Different Taliban?

Zabiullah Mujahid, left, the spokesman for the Taliban government, speaks during a press conference in Kabul, Afghanistan, Thursday, June 30, 2022

The religious movement’s return to power in Kabul hasn’t been the nightmare security scenario New Delhi was expecting

IT is getting to be one year in two weeks’ time since the Taliban took power in Afghanistan. And if the religious movement’s conduct in power is anything to go by, it has sought to keep its focus fixed on the internal affairs of the country. And understandably so. The war-ravaged country is in dire economic straits. And the US hasn’t helped matters by freezing nearly $9.5 billion Afghanistan central bank assets. This has made the ideological group’s task of governing Afghanistan inordinately difficult.

Although ongoing talks between the US and the Taliban officials have made some progress towards releasing the funds, irreconcilable differences over some issues make an early understanding a remote possibility. The US, reports said, wants the Taliban to replace some of the bank’s top political appointees, one of whom is under US sanctions.  There is much more that the US wants the Taliban to do before it receives international recognition and aid. The demands include giving representation to other ethnic groups in the Taliban government and ensure gender equality and schooling of female folk

But the Taliban is unlikely to go this far.  It is loathe to accommodate minorities who were fighting on the side of the US in the two decade long war.  As for girls’ education or women’s representation in the workforce, the Taliban is unwilling to go beyond tokenist gestures.

It is pointless to expect the religious movement to change its stripes considering it sees its worldview as the source of its battlefield glory. Also, after fighting the US military, the world’s most advanced war machine, to a standstill, the Taliban finds itself invincible now, making it least amenable to compromise. This further puts off the prospect of recognition of the Taliban by the world.

Regionally too, the Taliban takeover has done little to upset the existing security order, something its neighbours, particularly India, apprehended it to do. Top BJP leader Ram Madhav was the first to raise the alarm. In a tweet soon after the Taliban took Kabul on August 15 last year, forcing the US into its hasty, chaotic withdrawal, Madhav warned of “serious security challenges”. A year on, there has been no feared escalation in violence in Kashmir. The militancy in the Valley, despite occasional killings, remains at its lowest ebb in years. So much so, that at times its end seems very much at hand. True, there has been some spillover of arms from Afghanistan, confirmed early this year by none other than the then Army chief General Manoj Mukund Naravane. . But that has made no difference to the prevailing situation on the ground.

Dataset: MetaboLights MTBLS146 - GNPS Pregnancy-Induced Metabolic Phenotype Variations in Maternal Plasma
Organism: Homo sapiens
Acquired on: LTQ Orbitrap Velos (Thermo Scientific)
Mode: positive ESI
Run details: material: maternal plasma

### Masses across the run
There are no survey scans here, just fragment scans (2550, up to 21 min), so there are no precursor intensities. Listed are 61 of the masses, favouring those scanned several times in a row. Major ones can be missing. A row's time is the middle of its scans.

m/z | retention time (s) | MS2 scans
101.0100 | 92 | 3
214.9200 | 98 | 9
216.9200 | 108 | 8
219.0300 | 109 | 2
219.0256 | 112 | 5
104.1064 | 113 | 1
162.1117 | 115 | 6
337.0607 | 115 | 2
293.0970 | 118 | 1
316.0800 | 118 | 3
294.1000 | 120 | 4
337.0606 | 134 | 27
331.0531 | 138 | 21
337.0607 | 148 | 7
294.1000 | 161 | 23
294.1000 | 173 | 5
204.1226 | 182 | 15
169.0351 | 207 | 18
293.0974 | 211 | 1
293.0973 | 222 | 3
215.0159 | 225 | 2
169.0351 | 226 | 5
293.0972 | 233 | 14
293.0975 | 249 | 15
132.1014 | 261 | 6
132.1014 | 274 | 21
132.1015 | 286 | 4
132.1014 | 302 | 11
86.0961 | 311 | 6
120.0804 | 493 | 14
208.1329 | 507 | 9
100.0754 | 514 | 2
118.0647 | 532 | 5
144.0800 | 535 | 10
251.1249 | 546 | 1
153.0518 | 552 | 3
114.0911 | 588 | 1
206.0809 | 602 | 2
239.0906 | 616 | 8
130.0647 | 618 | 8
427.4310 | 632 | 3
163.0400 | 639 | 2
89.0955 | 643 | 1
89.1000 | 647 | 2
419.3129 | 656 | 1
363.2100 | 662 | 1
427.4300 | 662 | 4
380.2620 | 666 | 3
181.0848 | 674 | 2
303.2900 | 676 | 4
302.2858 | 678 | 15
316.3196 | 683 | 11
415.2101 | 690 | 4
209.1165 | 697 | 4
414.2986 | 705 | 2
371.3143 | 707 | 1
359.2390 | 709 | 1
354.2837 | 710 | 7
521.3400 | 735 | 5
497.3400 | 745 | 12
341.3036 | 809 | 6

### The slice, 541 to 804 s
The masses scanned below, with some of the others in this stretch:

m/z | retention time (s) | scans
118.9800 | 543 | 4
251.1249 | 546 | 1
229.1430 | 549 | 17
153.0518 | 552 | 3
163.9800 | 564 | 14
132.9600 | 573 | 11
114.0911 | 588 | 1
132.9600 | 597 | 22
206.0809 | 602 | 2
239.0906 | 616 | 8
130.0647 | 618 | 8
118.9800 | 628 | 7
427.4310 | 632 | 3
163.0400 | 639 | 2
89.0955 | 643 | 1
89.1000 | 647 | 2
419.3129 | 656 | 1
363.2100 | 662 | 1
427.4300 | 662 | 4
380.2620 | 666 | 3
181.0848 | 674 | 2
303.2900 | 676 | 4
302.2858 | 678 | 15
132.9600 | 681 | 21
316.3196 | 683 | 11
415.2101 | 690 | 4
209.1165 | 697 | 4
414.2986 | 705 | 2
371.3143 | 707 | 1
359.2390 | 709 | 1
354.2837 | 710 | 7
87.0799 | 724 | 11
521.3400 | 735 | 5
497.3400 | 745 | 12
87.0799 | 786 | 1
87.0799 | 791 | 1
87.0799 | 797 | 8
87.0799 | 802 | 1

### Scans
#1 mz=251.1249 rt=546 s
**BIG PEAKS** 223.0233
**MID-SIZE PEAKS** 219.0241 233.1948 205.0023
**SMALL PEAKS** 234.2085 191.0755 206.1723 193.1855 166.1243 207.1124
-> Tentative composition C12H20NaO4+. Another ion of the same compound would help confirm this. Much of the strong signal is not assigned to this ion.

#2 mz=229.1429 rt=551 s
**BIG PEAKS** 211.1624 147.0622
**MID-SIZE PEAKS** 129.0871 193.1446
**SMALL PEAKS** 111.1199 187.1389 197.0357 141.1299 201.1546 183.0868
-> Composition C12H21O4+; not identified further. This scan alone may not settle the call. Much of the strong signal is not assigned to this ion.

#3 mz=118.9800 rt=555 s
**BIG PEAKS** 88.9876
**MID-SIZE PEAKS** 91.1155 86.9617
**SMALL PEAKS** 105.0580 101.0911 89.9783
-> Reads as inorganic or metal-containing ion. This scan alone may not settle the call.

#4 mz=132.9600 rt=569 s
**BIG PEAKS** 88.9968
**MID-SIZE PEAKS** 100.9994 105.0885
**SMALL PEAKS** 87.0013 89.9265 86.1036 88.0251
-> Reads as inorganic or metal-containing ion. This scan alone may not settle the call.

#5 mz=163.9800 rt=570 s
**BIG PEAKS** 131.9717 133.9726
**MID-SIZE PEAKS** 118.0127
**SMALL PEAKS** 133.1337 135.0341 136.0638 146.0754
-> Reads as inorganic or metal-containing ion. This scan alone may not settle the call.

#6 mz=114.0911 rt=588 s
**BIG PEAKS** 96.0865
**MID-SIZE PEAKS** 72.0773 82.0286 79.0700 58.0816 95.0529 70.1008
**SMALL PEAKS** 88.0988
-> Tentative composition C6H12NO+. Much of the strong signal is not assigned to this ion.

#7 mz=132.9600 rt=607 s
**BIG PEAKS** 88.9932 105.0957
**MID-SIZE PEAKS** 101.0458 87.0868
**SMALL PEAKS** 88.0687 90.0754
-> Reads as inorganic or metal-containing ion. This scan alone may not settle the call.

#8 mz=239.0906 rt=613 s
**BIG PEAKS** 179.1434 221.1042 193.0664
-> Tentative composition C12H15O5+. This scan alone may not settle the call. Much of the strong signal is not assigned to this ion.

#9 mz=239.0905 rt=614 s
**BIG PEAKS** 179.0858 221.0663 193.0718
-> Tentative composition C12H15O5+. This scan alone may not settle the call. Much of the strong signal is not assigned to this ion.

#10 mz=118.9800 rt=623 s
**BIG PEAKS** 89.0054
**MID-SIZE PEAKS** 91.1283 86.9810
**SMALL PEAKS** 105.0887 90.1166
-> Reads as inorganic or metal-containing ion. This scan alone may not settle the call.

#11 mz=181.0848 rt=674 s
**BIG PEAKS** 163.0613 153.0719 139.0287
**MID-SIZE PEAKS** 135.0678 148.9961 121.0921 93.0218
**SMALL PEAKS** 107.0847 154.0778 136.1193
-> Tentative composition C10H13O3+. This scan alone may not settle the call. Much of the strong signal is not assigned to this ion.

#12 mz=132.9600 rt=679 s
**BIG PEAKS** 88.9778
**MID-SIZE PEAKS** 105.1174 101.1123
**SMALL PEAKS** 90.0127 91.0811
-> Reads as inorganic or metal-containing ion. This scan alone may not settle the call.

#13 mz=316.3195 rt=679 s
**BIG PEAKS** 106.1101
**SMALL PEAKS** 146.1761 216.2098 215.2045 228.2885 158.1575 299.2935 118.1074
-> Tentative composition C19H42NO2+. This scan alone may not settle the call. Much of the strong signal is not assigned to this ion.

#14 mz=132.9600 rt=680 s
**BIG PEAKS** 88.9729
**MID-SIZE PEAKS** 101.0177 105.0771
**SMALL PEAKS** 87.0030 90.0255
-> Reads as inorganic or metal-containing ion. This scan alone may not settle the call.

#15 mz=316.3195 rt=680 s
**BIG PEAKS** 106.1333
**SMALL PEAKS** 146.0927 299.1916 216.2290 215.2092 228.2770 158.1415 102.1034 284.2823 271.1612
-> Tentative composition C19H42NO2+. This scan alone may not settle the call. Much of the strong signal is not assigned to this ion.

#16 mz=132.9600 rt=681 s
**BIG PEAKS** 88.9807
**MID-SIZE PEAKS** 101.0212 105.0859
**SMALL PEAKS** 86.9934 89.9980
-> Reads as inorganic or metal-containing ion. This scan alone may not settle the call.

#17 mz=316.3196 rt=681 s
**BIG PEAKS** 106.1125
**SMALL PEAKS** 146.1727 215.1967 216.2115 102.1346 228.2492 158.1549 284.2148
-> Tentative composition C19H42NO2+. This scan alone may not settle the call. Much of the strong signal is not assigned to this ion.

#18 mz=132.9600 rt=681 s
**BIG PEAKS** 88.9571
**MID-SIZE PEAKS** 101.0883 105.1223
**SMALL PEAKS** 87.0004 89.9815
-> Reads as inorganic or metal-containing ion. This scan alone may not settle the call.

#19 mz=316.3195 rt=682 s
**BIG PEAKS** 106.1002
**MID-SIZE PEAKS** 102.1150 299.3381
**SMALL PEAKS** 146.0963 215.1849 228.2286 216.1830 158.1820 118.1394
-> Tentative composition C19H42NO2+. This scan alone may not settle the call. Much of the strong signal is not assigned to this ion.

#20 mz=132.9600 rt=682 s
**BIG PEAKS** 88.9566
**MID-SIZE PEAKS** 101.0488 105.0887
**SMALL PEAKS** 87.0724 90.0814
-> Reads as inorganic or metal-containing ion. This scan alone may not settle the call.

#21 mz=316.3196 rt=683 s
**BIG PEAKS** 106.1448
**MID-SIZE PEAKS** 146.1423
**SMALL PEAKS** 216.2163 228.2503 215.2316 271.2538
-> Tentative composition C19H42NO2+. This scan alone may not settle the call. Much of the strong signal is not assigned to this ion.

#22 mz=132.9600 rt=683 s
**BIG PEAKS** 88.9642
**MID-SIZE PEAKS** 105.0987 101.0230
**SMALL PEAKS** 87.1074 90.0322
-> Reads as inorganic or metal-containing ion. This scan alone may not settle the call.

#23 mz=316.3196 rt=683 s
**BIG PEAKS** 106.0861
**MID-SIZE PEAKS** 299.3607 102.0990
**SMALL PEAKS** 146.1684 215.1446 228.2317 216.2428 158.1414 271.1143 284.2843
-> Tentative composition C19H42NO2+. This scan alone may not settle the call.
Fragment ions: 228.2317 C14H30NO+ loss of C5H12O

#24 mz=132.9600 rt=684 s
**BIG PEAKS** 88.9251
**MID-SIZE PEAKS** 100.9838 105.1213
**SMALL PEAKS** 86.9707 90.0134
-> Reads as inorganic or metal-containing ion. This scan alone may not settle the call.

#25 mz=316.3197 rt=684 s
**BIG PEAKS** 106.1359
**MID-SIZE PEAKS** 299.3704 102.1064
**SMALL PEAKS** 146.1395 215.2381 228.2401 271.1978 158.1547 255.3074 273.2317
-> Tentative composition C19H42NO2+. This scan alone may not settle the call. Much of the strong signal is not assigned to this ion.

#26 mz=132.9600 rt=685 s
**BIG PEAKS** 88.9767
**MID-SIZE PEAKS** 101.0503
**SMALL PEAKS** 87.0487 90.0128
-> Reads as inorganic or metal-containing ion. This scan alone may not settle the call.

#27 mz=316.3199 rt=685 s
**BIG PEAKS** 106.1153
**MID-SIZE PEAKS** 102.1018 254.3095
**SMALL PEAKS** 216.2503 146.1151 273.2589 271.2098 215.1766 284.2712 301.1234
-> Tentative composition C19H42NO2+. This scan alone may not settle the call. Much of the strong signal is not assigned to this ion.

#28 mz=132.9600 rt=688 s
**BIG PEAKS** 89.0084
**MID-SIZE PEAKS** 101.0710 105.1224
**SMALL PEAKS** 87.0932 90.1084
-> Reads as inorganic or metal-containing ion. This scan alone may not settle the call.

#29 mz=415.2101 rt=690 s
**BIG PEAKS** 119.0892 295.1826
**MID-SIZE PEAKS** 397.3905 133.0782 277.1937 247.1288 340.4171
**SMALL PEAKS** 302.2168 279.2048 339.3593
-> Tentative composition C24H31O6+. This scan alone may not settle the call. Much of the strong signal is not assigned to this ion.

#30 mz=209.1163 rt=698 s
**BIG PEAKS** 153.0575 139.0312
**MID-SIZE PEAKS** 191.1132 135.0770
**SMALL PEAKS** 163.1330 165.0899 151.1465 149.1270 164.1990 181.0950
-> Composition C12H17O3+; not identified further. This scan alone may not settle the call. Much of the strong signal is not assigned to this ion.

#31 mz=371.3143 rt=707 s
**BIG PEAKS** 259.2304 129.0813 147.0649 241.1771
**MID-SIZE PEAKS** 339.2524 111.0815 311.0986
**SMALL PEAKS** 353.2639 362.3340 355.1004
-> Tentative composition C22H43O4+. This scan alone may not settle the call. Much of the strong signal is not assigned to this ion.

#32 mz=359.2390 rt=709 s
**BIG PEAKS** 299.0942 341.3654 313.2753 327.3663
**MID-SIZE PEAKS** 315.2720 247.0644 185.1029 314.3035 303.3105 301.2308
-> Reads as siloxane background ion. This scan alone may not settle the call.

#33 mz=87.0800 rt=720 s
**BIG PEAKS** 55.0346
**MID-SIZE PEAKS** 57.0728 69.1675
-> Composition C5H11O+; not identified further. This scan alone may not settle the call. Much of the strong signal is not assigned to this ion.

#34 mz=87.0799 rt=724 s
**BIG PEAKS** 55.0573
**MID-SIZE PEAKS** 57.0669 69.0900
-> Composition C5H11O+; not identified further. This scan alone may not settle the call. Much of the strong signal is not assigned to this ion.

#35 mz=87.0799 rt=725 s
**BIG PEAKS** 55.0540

This is unlike the Taliban’s previous stint in power, which led to a marked rise in violence in the Valley. Five years of Taliban rule saw a sharp escalation in Kashmir violence—from 2,903 killings in 1996 to 4,011 in 2001.  The period is also marked by the hijacking of 1C-814 to Kabul and Kargil war.

But that there has been no turn for the worse in the violence in Kashmir this time round testifies to the fact that the world has moved on. The Taliban itself has shown some indifference to any involvement in Kashmir. Craves global legitimacy, aid and recognition, it just doesn’t want to get associated with other battles. And this is also apparent from the balanced noises its leaders have so far made on Kashmir. Soon after taking control of Kabul last year, the Taliban made it clear that Kashmir was “an internal and bilateral issue”.  Senior Taliban leader Anas Haqqani said in an interview with an Indian Television channel that Kashmir was beyond its “jurisdiction”.  Another leader of the outfit, Sher Mohammad Abbas Stanekzai said the Taliban wants economic and political ties with India.

Ever since the Taliban has, more or less, lived up to these expectations. It has largely kept to itself, busy mopping up the fallout of four decades of war and conflict. It faces an egregious and nearly impossible task of rebuilding the country, and it has no resources to do this. Also, the twenty years of war with the US appear to have sobered the Taliban, at least, as far as exporting militancy.

But if recent reports in the international press are anything to go by, Afghanistan is once again becoming a “safe haven” for militants including those from Al Qaeda and ISIS. The latest report on Afghanistan by the United Nations Security Council contains alarming details on the activities of militant groups, including al Qaeda, now allegedly enjoying the Taliban’s protection in Afghanistan. The report indicated that Afghanistan has essentially reverted to the state it was in before 9/11, when it hosted Osama bin Laden, the leader of al Qaeda. Surprisingly, even a recent editorial in the Pakistani daily Dawn confirmed this. If so, does this mean that Afghanistan is in the process of becoming yet again a staging post for ‘mujaihideen’? Will Kashmir be one of the destinations? Well, Ram Madhav’s prediction could still come true.


  • Views expressed in the article are the author’s own and do not necessarily represent the editorial stance of Kashmir Observer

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Riyaz Wani

Riyaz Wani is the Political Editor at Kashmir Observer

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